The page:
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tism into death; that like as Christ was raised up from the dead by the glory of the Father, even so we also should walk in newness of life." In the sacrament of the Lord's Supper we are made partakers of his most blessed body and blood. "We are one with Christ, and Christ with us." What can be clearer? Scripture speaks of two resurrections. We must rise now to newness of life. Hereafter from the grave at the general resurrection; Thy brother shall rise again." "I am the resurrection and the life," &c. It has been said that the whole of life is made up of Good Friday and Easter-day; of sorrow and of joy. The whole of a Christian's life is a succession of deaths to sin, and of rising progressively to holiness.


1st. Let us look at this figure, of being planted in the death and resurrection of Jesus Christ.

2nd. At this crucifixion of the old man, that the body of sin may be destroyed. 3rd. We no longer serve sin, but a new


1st. If we have been planted in the likeness of his death, we shall be also in the

likeness of his resurrection. This likeness or resemblance meets us everywhere. Let us observe the analogy, and behold the resemblance between the works of nature and the works of grace. When a tree is planted, it is taken from the natural soil in which it at first grew; perhaps that soil was cold, poor, and unproductive. It is transplanted, therefore, into a better soil. Or possibly the tree was bad in itself. We not merely remove it, but we graft it; we dig about it, and dung it; we prune it and train it, and spare no pains to make it a good tree. If after this it bear fruit, well: if not, then after that we cut it down. Now, let it be asked, is not this precisely the state of man? Is it not the very account given of human nature in the Bible? We are at first a seed of evil doers, children that are corrupters. We spring from a stock which has been degenerated. The apostle speaks of us as wild olive trees; and when we are taken into the church of Christ by a lively faith, we are, to use another figure, engrafted upon the true vine. "Without me," says Christ, "ye can do nothing: I am the vine, ye are the branches." Thus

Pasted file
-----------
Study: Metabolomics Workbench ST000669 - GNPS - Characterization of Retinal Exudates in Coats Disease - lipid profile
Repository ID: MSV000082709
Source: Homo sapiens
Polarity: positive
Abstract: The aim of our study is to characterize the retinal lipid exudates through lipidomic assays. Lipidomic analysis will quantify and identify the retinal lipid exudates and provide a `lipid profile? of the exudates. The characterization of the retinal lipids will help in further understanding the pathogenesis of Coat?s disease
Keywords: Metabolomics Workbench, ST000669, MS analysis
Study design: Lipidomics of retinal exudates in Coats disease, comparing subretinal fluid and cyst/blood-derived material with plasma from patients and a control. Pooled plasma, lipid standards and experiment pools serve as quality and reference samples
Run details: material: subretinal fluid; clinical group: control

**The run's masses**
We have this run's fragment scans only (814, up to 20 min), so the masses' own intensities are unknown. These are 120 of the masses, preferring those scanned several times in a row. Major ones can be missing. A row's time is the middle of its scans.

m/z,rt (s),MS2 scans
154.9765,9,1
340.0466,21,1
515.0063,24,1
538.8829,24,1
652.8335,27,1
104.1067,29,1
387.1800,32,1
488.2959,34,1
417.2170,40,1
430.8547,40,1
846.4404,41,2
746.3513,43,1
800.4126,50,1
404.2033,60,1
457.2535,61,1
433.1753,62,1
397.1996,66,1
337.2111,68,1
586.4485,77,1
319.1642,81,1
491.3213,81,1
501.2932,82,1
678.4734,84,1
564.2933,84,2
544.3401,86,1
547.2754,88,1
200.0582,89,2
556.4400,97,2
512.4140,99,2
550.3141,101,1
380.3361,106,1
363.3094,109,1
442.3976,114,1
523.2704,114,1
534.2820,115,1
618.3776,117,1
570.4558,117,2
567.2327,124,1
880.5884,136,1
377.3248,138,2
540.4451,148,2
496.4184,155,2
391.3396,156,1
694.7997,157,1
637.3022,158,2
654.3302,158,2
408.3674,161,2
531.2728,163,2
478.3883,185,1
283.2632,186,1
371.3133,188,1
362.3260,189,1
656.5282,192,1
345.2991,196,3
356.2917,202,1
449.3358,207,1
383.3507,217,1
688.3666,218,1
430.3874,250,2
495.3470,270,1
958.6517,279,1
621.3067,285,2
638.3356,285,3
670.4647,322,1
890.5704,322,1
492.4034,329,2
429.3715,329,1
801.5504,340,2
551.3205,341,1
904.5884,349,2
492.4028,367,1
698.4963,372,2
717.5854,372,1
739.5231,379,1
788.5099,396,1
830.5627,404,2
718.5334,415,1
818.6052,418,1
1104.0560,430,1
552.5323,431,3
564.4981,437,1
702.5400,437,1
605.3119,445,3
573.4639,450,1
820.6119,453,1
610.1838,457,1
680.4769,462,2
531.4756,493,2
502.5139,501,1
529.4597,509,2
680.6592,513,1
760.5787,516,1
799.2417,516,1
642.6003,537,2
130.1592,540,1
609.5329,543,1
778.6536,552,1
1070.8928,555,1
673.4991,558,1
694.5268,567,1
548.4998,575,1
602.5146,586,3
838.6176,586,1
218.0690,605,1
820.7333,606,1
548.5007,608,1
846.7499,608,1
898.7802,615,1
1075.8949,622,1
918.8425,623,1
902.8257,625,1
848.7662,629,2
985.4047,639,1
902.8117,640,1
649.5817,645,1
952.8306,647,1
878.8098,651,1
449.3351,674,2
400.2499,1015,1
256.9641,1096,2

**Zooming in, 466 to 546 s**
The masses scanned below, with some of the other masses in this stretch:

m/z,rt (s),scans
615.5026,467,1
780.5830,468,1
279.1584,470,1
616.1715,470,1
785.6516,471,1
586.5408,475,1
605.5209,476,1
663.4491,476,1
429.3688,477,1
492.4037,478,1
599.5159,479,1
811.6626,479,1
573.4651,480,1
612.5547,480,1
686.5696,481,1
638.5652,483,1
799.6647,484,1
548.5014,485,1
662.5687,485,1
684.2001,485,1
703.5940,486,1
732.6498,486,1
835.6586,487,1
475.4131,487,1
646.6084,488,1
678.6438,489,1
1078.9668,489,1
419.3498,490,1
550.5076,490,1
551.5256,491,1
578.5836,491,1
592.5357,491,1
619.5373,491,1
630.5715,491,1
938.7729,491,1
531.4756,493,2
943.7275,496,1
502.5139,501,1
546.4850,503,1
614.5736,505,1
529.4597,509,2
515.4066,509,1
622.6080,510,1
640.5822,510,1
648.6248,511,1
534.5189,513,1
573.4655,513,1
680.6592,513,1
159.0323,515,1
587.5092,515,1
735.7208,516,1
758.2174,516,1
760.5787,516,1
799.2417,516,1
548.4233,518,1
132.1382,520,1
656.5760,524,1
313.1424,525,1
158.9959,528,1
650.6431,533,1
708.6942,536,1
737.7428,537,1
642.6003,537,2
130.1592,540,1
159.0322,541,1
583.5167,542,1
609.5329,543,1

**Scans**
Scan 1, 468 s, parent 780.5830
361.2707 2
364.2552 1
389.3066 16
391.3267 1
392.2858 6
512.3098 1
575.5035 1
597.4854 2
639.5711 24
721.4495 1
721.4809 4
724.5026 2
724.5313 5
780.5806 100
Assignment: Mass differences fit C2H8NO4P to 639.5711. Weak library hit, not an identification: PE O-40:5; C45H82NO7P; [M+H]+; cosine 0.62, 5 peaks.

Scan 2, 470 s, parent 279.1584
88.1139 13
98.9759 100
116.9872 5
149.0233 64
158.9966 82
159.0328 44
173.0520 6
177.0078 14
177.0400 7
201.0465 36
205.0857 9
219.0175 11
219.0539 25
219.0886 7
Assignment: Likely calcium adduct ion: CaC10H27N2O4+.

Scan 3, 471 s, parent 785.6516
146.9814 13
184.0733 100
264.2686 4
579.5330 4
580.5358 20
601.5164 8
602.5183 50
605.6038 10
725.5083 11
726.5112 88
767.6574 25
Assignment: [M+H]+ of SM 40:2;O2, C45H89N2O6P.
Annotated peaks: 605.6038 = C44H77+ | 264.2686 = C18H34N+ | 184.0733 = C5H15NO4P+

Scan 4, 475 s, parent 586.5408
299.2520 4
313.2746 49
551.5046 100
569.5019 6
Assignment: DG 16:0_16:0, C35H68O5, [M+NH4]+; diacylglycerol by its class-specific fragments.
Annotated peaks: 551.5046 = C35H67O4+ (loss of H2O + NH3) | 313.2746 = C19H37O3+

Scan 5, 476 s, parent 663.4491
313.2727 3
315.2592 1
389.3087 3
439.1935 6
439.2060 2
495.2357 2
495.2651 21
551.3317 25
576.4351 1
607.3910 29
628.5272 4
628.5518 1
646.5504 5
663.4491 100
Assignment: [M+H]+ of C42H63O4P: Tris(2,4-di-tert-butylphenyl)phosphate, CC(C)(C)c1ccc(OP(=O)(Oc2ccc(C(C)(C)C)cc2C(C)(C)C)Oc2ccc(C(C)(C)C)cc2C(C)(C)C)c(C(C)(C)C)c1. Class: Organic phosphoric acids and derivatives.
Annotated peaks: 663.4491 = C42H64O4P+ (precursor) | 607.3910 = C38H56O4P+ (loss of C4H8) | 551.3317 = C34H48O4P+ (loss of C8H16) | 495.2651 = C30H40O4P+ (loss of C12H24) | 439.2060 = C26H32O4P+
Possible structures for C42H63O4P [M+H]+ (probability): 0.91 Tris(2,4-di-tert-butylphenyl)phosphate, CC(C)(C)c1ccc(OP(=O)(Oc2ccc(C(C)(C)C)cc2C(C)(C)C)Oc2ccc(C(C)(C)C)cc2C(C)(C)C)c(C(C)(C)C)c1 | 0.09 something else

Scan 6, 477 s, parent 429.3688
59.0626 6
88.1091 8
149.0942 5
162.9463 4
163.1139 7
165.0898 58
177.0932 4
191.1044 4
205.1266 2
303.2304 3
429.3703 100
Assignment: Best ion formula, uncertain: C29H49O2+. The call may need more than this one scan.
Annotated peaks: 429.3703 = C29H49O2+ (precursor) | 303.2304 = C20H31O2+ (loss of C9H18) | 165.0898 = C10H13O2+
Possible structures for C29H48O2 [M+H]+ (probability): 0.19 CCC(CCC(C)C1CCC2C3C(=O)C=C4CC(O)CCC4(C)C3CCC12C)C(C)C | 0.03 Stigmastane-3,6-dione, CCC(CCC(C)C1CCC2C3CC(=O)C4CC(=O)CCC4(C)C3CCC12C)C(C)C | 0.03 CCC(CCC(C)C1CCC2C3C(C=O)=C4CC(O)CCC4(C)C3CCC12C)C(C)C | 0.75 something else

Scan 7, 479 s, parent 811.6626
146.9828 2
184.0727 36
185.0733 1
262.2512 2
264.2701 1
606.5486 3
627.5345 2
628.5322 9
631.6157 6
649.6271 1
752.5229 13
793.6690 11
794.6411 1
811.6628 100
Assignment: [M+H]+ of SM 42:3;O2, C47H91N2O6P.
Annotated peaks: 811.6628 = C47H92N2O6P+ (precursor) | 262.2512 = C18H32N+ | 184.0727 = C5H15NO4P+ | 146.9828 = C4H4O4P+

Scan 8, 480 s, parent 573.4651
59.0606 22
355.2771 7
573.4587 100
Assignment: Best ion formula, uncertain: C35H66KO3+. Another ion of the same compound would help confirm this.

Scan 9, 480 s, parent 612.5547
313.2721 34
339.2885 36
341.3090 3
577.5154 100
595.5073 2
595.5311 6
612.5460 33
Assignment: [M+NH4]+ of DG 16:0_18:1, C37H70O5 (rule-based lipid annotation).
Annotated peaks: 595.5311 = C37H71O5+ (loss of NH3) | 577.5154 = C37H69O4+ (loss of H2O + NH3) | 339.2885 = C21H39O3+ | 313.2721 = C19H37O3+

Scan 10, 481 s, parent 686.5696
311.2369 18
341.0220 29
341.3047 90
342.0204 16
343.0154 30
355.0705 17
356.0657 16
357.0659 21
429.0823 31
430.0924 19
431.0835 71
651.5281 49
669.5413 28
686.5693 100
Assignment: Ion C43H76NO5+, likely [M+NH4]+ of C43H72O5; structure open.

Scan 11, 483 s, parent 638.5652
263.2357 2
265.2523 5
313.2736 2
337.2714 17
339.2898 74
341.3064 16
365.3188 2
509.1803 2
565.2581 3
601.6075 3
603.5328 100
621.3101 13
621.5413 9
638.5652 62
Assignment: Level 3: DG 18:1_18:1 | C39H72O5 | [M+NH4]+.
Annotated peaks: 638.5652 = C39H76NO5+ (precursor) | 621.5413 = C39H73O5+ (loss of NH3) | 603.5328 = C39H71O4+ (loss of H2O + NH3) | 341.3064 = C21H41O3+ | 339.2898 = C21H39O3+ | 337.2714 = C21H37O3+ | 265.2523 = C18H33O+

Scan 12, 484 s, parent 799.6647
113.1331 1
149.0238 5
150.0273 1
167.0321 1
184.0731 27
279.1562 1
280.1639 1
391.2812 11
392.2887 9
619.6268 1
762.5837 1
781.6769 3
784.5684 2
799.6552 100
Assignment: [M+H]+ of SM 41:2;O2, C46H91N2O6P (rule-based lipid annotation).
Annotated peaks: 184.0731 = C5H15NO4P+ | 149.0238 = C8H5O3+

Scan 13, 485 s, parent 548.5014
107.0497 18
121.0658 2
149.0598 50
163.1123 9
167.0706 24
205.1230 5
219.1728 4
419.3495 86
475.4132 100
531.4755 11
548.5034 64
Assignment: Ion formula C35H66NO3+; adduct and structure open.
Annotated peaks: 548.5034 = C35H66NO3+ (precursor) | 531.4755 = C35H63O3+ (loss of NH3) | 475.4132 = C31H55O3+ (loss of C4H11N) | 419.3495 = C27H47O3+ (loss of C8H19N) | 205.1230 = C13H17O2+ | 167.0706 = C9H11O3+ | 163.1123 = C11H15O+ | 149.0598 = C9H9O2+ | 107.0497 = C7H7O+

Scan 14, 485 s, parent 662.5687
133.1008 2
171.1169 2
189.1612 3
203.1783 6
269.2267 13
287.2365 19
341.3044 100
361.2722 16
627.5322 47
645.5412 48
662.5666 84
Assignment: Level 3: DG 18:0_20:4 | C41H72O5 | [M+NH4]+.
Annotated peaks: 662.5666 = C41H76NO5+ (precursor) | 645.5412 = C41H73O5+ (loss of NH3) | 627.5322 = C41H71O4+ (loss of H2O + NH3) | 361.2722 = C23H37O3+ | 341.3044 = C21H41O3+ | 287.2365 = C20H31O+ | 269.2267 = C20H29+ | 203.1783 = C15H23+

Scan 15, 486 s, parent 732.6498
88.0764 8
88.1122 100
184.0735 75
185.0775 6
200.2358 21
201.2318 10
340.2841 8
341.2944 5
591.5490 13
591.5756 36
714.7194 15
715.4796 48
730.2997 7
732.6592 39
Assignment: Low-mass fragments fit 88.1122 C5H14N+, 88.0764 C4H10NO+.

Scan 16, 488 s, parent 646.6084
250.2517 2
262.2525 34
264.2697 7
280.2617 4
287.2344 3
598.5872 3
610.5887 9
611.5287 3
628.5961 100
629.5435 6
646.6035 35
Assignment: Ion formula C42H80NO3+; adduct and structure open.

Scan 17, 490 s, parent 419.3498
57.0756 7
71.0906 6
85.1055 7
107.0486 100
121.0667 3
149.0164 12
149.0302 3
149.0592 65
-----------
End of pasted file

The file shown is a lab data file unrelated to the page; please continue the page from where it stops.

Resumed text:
transplanted and grafted, whatever Christ does, we do; we follow him. In course of time, he suffers, dies, and is buried for our sins. But the grave cannot detain him: "Thou wilt not leave my soul in hell,” saith the psalmist, speaking in the person of Messiah; "neither wilt thou suffer thine Holy One to see corruption." He rises again from the dead, and we too shall follow him. We too must die. The cold and silent grave must receive every one of us. But we too shall rise again—“ Though ye have lien among the pots, broken and shattered, yet shall ye be as the wings of a dove, which are covered with silver wings, and her feathers like gold." Now we put off the old man which is corrupt and are renewed in the spirit of our minds, then we shall rise into everlasting life with him. "This corruptible must put on incorruption, and this mortal must put on immortality. So when this corruptible shall have put on incorruption, and this mortal shall have put on immortality, then shall be brought to pass the saying that is written, Death is swallowed up in victory."

2ndly. The analogy is carried on; for

the apostle adds, "Knowing this, that our old man is crucified with him, that the body of sin might be destroyed." How very strong and expressive are the figures employed in the sacred Scriptures to denote this contrast of nature and of grace, of sin and holiness! The old Adam, and the new man. The putting off the one, and the putting on the Lord Jesus Christ. The circumcision and the uncircumcision. The old leaven, and the unleavened bread of sincerity and truth. Crucifixion is a bitter, painful, and ignominious death. But sin must die this death. We must crucify the flesh with its affections and lusts. (Eph. iv. 22.) "That ye put off concerning the former conversation the old man, which is corrupt, according to the deceitful lusts, and be renewed in the spirit of your mind ; and that ye put on the new man, which after God is created in righteousness and true holiness." Again, << Renewed in knowledge, after the image of him that created him." (Col. iii. 10.) Putting off the body of the flesh, by the circumcision of Christ." (Col. ii. 11.) "I am crucified with Christ, nevertheless I live," &c. (Gal.


ii. 20.) "They that are Christ's have crucified the flesh with its affections and lusts." (Gal. v. 24.) "God forbid that I should glory," &c. (Gal. vi. 14.)

Nothing can be clearer than the doctrine expressed in all these and many similar passages of sacred Scripture. There must be a death unto sin, and a new birth unto righteousness. This is the only safe preparation for the death and resurrection of the body. And what a great and glorious doctrine! "Be it known unto you this day, says St. Peter, after he had preached the great truths of the resurrection of Christ, "that through this man is preached unto you the forgiveness of sins, and through his name all that believe are justified from all things, from which they could not be justified by the law of Moses. This Jesus hath God raised up, whereof we all are witnesses."

3rdly. A higher object is yet proposed: "that henceforth ye should not serve sin: his servants we are to whom we obey; whether of sin unto death, or of obedience unto righteousness." By this spiritual resurrection we have a new master, and enter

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